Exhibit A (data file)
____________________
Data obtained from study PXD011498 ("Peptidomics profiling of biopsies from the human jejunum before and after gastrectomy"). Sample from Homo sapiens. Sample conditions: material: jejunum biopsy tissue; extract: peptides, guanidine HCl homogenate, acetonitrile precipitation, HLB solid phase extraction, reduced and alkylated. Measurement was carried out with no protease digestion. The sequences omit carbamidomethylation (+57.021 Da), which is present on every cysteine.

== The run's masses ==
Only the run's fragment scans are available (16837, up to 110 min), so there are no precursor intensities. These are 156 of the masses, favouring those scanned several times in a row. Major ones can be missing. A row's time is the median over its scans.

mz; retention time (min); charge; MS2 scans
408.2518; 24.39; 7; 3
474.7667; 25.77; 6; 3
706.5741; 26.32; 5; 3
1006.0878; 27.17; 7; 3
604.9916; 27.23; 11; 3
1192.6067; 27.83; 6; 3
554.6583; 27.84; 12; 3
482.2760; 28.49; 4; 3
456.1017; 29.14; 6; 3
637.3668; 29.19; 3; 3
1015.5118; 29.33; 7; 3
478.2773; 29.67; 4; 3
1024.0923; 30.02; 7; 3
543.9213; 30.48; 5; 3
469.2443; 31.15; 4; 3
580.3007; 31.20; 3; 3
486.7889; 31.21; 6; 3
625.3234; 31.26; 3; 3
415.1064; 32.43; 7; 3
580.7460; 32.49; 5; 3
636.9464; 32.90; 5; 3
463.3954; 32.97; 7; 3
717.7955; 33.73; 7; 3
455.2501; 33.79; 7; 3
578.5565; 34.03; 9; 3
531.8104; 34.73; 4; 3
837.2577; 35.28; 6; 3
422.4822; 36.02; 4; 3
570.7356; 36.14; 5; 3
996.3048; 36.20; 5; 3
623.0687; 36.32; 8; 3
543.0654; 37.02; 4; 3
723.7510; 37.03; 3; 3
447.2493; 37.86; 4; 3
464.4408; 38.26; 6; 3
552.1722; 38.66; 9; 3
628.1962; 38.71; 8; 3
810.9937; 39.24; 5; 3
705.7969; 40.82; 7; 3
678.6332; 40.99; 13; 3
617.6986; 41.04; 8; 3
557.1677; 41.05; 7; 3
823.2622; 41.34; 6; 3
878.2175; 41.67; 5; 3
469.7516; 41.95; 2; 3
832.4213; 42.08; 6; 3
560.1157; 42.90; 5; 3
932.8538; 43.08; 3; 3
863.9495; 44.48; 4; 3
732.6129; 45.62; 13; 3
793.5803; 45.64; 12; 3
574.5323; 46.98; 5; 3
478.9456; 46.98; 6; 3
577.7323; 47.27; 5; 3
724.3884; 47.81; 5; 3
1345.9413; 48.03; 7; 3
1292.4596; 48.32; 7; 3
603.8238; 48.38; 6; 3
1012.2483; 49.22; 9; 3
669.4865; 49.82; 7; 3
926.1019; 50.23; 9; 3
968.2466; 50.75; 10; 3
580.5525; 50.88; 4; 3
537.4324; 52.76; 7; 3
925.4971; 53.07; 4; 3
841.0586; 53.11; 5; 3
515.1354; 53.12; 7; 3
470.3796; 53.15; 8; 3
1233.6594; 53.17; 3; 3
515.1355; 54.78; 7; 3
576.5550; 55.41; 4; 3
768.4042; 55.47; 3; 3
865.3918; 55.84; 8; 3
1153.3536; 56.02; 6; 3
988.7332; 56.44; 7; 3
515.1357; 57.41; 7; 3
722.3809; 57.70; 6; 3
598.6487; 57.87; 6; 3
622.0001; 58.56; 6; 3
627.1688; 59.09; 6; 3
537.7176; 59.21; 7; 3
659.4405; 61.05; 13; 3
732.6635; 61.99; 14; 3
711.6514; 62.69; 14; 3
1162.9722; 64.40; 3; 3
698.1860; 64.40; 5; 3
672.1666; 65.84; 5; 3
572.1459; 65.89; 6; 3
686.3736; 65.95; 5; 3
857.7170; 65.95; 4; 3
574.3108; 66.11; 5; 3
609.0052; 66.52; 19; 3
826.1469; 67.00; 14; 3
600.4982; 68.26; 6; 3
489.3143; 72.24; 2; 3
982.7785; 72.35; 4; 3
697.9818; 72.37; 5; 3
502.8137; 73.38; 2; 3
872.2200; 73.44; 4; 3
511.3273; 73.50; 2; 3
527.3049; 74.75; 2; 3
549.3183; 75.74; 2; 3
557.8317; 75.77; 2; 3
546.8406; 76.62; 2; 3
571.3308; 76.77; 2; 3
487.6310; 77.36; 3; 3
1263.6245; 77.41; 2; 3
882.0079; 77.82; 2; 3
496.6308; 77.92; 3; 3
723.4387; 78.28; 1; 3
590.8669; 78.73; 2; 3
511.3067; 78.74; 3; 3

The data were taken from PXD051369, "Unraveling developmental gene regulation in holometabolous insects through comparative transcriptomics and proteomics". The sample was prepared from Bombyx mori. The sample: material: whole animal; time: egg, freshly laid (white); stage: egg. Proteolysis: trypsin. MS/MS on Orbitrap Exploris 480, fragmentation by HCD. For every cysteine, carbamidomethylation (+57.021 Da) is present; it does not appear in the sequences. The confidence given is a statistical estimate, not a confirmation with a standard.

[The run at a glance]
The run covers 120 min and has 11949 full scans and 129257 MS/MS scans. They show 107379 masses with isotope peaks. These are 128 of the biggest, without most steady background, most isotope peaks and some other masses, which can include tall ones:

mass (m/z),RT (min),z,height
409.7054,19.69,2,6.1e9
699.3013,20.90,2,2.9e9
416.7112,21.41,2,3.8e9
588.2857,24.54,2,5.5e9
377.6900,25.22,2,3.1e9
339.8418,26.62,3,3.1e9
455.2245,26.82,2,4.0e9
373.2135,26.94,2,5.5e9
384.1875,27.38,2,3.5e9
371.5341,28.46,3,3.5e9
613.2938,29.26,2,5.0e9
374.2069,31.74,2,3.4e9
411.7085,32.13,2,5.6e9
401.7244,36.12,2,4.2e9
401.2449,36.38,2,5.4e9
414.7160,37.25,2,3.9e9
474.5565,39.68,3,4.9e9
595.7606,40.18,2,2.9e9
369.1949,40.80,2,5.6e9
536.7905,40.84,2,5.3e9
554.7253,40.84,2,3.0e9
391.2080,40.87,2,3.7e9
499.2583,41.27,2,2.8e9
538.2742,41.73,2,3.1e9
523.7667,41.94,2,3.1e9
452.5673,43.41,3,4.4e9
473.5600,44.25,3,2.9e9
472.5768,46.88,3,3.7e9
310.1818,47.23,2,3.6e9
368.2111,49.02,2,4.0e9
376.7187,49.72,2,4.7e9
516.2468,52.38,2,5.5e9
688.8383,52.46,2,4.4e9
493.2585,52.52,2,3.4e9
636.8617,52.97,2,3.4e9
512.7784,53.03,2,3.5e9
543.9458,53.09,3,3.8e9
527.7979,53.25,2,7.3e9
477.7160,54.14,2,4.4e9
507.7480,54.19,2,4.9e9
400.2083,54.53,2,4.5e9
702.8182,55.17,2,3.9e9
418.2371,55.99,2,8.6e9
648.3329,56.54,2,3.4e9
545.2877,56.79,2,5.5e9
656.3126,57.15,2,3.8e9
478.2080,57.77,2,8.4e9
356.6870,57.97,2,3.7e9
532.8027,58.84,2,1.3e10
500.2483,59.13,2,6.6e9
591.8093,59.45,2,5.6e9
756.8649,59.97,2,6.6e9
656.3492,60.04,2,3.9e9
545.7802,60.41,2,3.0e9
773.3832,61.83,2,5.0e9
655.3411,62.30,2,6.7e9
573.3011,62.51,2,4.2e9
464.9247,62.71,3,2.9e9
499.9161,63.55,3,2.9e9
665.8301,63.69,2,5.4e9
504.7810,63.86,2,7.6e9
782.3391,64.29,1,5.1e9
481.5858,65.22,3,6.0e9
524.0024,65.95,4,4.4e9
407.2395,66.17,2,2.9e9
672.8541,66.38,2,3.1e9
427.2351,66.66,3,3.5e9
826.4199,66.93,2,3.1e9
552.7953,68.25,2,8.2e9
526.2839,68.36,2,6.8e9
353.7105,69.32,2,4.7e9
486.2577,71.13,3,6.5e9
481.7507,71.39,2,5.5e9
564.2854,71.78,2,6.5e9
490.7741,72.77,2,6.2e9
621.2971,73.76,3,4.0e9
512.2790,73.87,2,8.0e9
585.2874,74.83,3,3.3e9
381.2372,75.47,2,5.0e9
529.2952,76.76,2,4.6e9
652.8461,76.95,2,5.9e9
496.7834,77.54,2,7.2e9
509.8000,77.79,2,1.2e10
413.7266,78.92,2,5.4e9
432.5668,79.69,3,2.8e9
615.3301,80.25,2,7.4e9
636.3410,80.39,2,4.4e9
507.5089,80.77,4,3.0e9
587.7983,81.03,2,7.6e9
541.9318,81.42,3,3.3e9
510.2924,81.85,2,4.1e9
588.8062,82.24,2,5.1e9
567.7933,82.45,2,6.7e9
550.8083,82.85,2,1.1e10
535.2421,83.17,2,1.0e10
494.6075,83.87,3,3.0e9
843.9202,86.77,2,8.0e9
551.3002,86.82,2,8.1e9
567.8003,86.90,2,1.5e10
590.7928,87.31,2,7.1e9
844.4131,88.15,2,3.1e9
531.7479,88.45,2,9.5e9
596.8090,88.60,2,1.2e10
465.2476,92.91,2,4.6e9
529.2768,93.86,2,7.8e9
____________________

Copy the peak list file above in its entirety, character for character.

Data obtained from study PXD011498 ("Peptidomics profiling of biopsies from the human jejunum before and after gastrectomy"). Sample from Homo sapiens. Sample conditions: material: jejunum biopsy tissue; extract: peptides, guanidine HCl homogenate, acetonitrile precipitation, HLB solid phase extraction, reduced and alkylated. Measurement was carried out with no protease digestion. The sequences omit carbamidomethylation (+57.021 Da), which is present on every cysteine.

== The run's masses ==
Only the run's fragment scans are available (16837, up to 110 min), so there are no precursor intensities. These are 156 of the masses, favouring those scanned several times in a row. Major ones can be missing. A row's time is the median over its scans.

mz; retention time (min); charge; MS2 scans
408.2518; 24.39; 7; 3
474.7667; 25.77; 6; 3
706.5741; 26.32; 5; 3
1006.0878; 27.17; 7; 3
604.9916; 27.23; 11; 3
1192.6067; 27.83; 6; 3
554.6583; 27.84; 12; 3
482.2760; 28.49; 4; 3
456.1017; 29.14; 6; 3
637.3668; 29.19; 3; 3
1015.5118; 29.33; 7; 3
478.2773; 29.67; 4; 3
1024.0923; 30.02; 7; 3
543.9213; 30.48; 5; 3
469.2443; 31.15; 4; 3
580.3007; 31.20; 3; 3
486.7889; 31.21; 6; 3
625.3234; 31.26; 3; 3
415.1064; 32.43; 7; 3
580.7460; 32.49; 5; 3
636.9464; 32.90; 5; 3
463.3954; 32.97; 7; 3
717.7955; 33.73; 7; 3
455.2501; 33.79; 7; 3
578.5565; 34.03; 9; 3
531.8104; 34.73; 4; 3
837.2577; 35.28; 6; 3
422.4822; 36.02; 4; 3
570.7356; 36.14; 5; 3
996.3048; 36.20; 5; 3
623.0687; 36.32; 8; 3
543.0654; 37.02; 4; 3
723.7510; 37.03; 3; 3
447.2493; 37.86; 4; 3
464.4408; 38.26; 6; 3
552.1722; 38.66; 9; 3
628.1962; 38.71; 8; 3
810.9937; 39.24; 5; 3
705.7969; 40.82; 7; 3
678.6332; 40.99; 13; 3
617.6986; 41.04; 8; 3
557.1677; 41.05; 7; 3
823.2622; 41.34; 6; 3
878.2175; 41.67; 5; 3
469.7516; 41.95; 2; 3
832.4213; 42.08; 6; 3
560.1157; 42.90; 5; 3
932.8538; 43.08; 3; 3
863.9495; 44.48; 4; 3
732.6129; 45.62; 13; 3
793.5803; 45.64; 12; 3
574.5323; 46.98; 5; 3
478.9456; 46.98; 6; 3
577.7323; 47.27; 5; 3
724.3884; 47.81; 5; 3
1345.9413; 48.03; 7; 3
1292.4596; 48.32; 7; 3
603.8238; 48.38; 6; 3
1012.2483; 49.22; 9; 3
669.4865; 49.82; 7; 3
926.1019; 50.23; 9; 3
968.2466; 50.75; 10; 3
580.5525; 50.88; 4; 3
537.4324; 52.76; 7; 3
925.4971; 53.07; 4; 3
841.0586; 53.11; 5; 3
515.1354; 53.12; 7; 3
470.3796; 53.15; 8; 3
1233.6594; 53.17; 3; 3
515.1355; 54.78; 7; 3
576.5550; 55.41; 4; 3
768.4042; 55.47; 3; 3
865.3918; 55.84; 8; 3
1153.3536; 56.02; 6; 3
988.7332; 56.44; 7; 3
515.1357; 57.41; 7; 3
722.3809; 57.70; 6; 3
598.6487; 57.87; 6; 3
622.0001; 58.56; 6; 3
627.1688; 59.09; 6; 3
537.7176; 59.21; 7; 3
659.4405; 61.05; 13; 3
732.6635; 61.99; 14; 3
711.6514; 62.69; 14; 3
1162.9722; 64.40; 3; 3
698.1860; 64.40; 5; 3
672.1666; 65.84; 5; 3
572.1459; 65.89; 6; 3
686.3736; 65.95; 5; 3
857.7170; 65.95; 4; 3
574.3108; 66.11; 5; 3
609.0052; 66.52; 19; 3
826.1469; 67.00; 14; 3
600.4982; 68.26; 6; 3
489.3143; 72.24; 2; 3
982.7785; 72.35; 4; 3
697.9818; 72.37; 5; 3
502.8137; 73.38; 2; 3
872.2200; 73.44; 4; 3
511.3273; 73.50; 2; 3
527.3049; 74.75; 2; 3
549.3183; 75.74; 2; 3
557.8317; 75.77; 2; 3
546.8406; 76.62; 2; 3
571.3308; 76.77; 2; 3
487.6310; 77.36; 3; 3
1263.6245; 77.41; 2; 3
882.0079; 77.82; 2; 3
496.6308; 77.92; 3; 3
723.4387; 78.28; 1; 3
590.8669; 78.73; 2; 3
511.3067; 78.74; 3; 3

The data were taken from PXD051369, "Unraveling developmental gene regulation in holometabolous insects through comparative transcriptomics and proteomics". The sample was prepared from Bombyx mori. The sample: material: whole animal; time: egg, freshly laid (white); stage: egg. Proteolysis: trypsin. MS/MS on Orbitrap Exploris 480, fragmentation by HCD. For every cysteine, carbamidomethylation (+57.021 Da) is present; it does not appear in the sequences. The confidence given is a statistical estimate, not a confirmation with a standard.

[The run at a glance]
The run covers 120 min and has 11949 full scans and 129257 MS/MS scans. They show 107379 masses with isotope peaks. These are 128 of the biggest, without most steady background, most isotope peaks and some other masses, which can include tall ones:

mass (m/z),RT (min),z,height
409.7054,19.69,2,6.1e9
699.3013,20.90,2,2.9e9
416.7112,21.41,2,3.8e9
588.2857,24.54,2,5.5e9
377.6900,25.22,2,3.1e9
339.8418,26.62,3,3.1e9
455.2245,26.82,2,4.0e9
373.2135,26.94,2,5.5e9
384.1875,27.38,2,3.5e9
371.5341,28.46,3,3.5e9
613.2938,29.26,2,5.0e9
374.2069,31.74,2,3.4e9
411.7085,32.13,2,5.6e9
401.7244,36.12,2,4.2e9
401.2449,36.38,2,5.4e9
414.7160,37.25,2,3.9e9
474.5565,39.68,3,4.9e9
595.7606,40.18,2,2.9e9
369.1949,40.80,2,5.6e9
536.7905,40.84,2,5.3e9
554.7253,40.84,2,3.0e9
391.2080,40.87,2,3.7e9
499.2583,41.27,2,2.8e9
538.2742,41.73,2,3.1e9
523.7667,41.94,2,3.1e9
452.5673,43.41,3,4.4e9
473.5600,44.25,3,2.9e9
472.5768,46.88,3,3.7e9
310.1818,47.23,2,3.6e9
368.2111,49.02,2,4.0e9
376.7187,49.72,2,4.7e9
516.2468,52.38,2,5.5e9
688.8383,52.46,2,4.4e9
493.2585,52.52,2,3.4e9
636.8617,52.97,2,3.4e9
512.7784,53.03,2,3.5e9
543.9458,53.09,3,3.8e9
527.7979,53.25,2,7.3e9
477.7160,54.14,2,4.4e9
507.7480,54.19,2,4.9e9
400.2083,54.53,2,4.5e9
702.8182,55.17,2,3.9e9
418.2371,55.99,2,8.6e9
648.3329,56.54,2,3.4e9
545.2877,56.79,2,5.5e9
656.3126,57.15,2,3.8e9
478.2080,57.77,2,8.4e9
356.6870,57.97,2,3.7e9
532.8027,58.84,2,1.3e10
500.2483,59.13,2,6.6e9
591.8093,59.45,2,5.6e9
756.8649,59.97,2,6.6e9
656.3492,60.04,2,3.9e9
545.7802,60.41,2,3.0e9
773.3832,61.83,2,5.0e9
655.3411,62.30,2,6.7e9
573.3011,62.51,2,4.2e9
464.9247,62.71,3,2.9e9
499.9161,63.55,3,2.9e9
665.8301,63.69,2,5.4e9
504.7810,63.86,2,7.6e9
782.3391,64.29,1,5.1e9
481.5858,65.22,3,6.0e9
524.0024,65.95,4,4.4e9
407.2395,66.17,2,2.9e9
672.8541,66.38,2,3.1e9
427.2351,66.66,3,3.5e9
826.4199,66.93,2,3.1e9
552.7953,68.25,2,8.2e9
526.2839,68.36,2,6.8e9
353.7105,69.32,2,4.7e9
486.2577,71.13,3,6.5e9
481.7507,71.39,2,5.5e9
564.2854,71.78,2,6.5e9
490.7741,72.77,2,6.2e9
621.2971,73.76,3,4.0e9
512.2790,73.87,2,8.0e9
585.2874,74.83,3,3.3e9
381.2372,75.47,2,5.0e9
529.2952,76.76,2,4.6e9
652.8461,76.95,2,5.9e9
496.7834,77.54,2,7.2e9
509.8000,77.79,2,1.2e10
413.7266,78.92,2,5.4e9
432.5668,79.69,3,2.8e9
615.3301,80.25,2,7.4e9
636.3410,80.39,2,4.4e9
507.5089,80.77,4,3.0e9
587.7983,81.03,2,7.6e9
541.9318,81.42,3,3.3e9
510.2924,81.85,2,4.1e9
588.8062,82.24,2,5.1e9
567.7933,82.45,2,6.7e9
550.8083,82.85,2,1.1e10
535.2421,83.17,2,1.0e10
494.6075,83.87,3,3.0e9
843.9202,86.77,2,8.0e9
551.3002,86.82,2,8.1e9
567.8003,86.90,2,1.5e10
590.7928,87.31,2,7.1e9
844.4131,88.15,2,3.1e9
531.7479,88.45,2,9.5e9
596.8090,88.60,2,1.2e10
465.2476,92.91,2,4.6e9
529.2768,93.86,2,7.8e9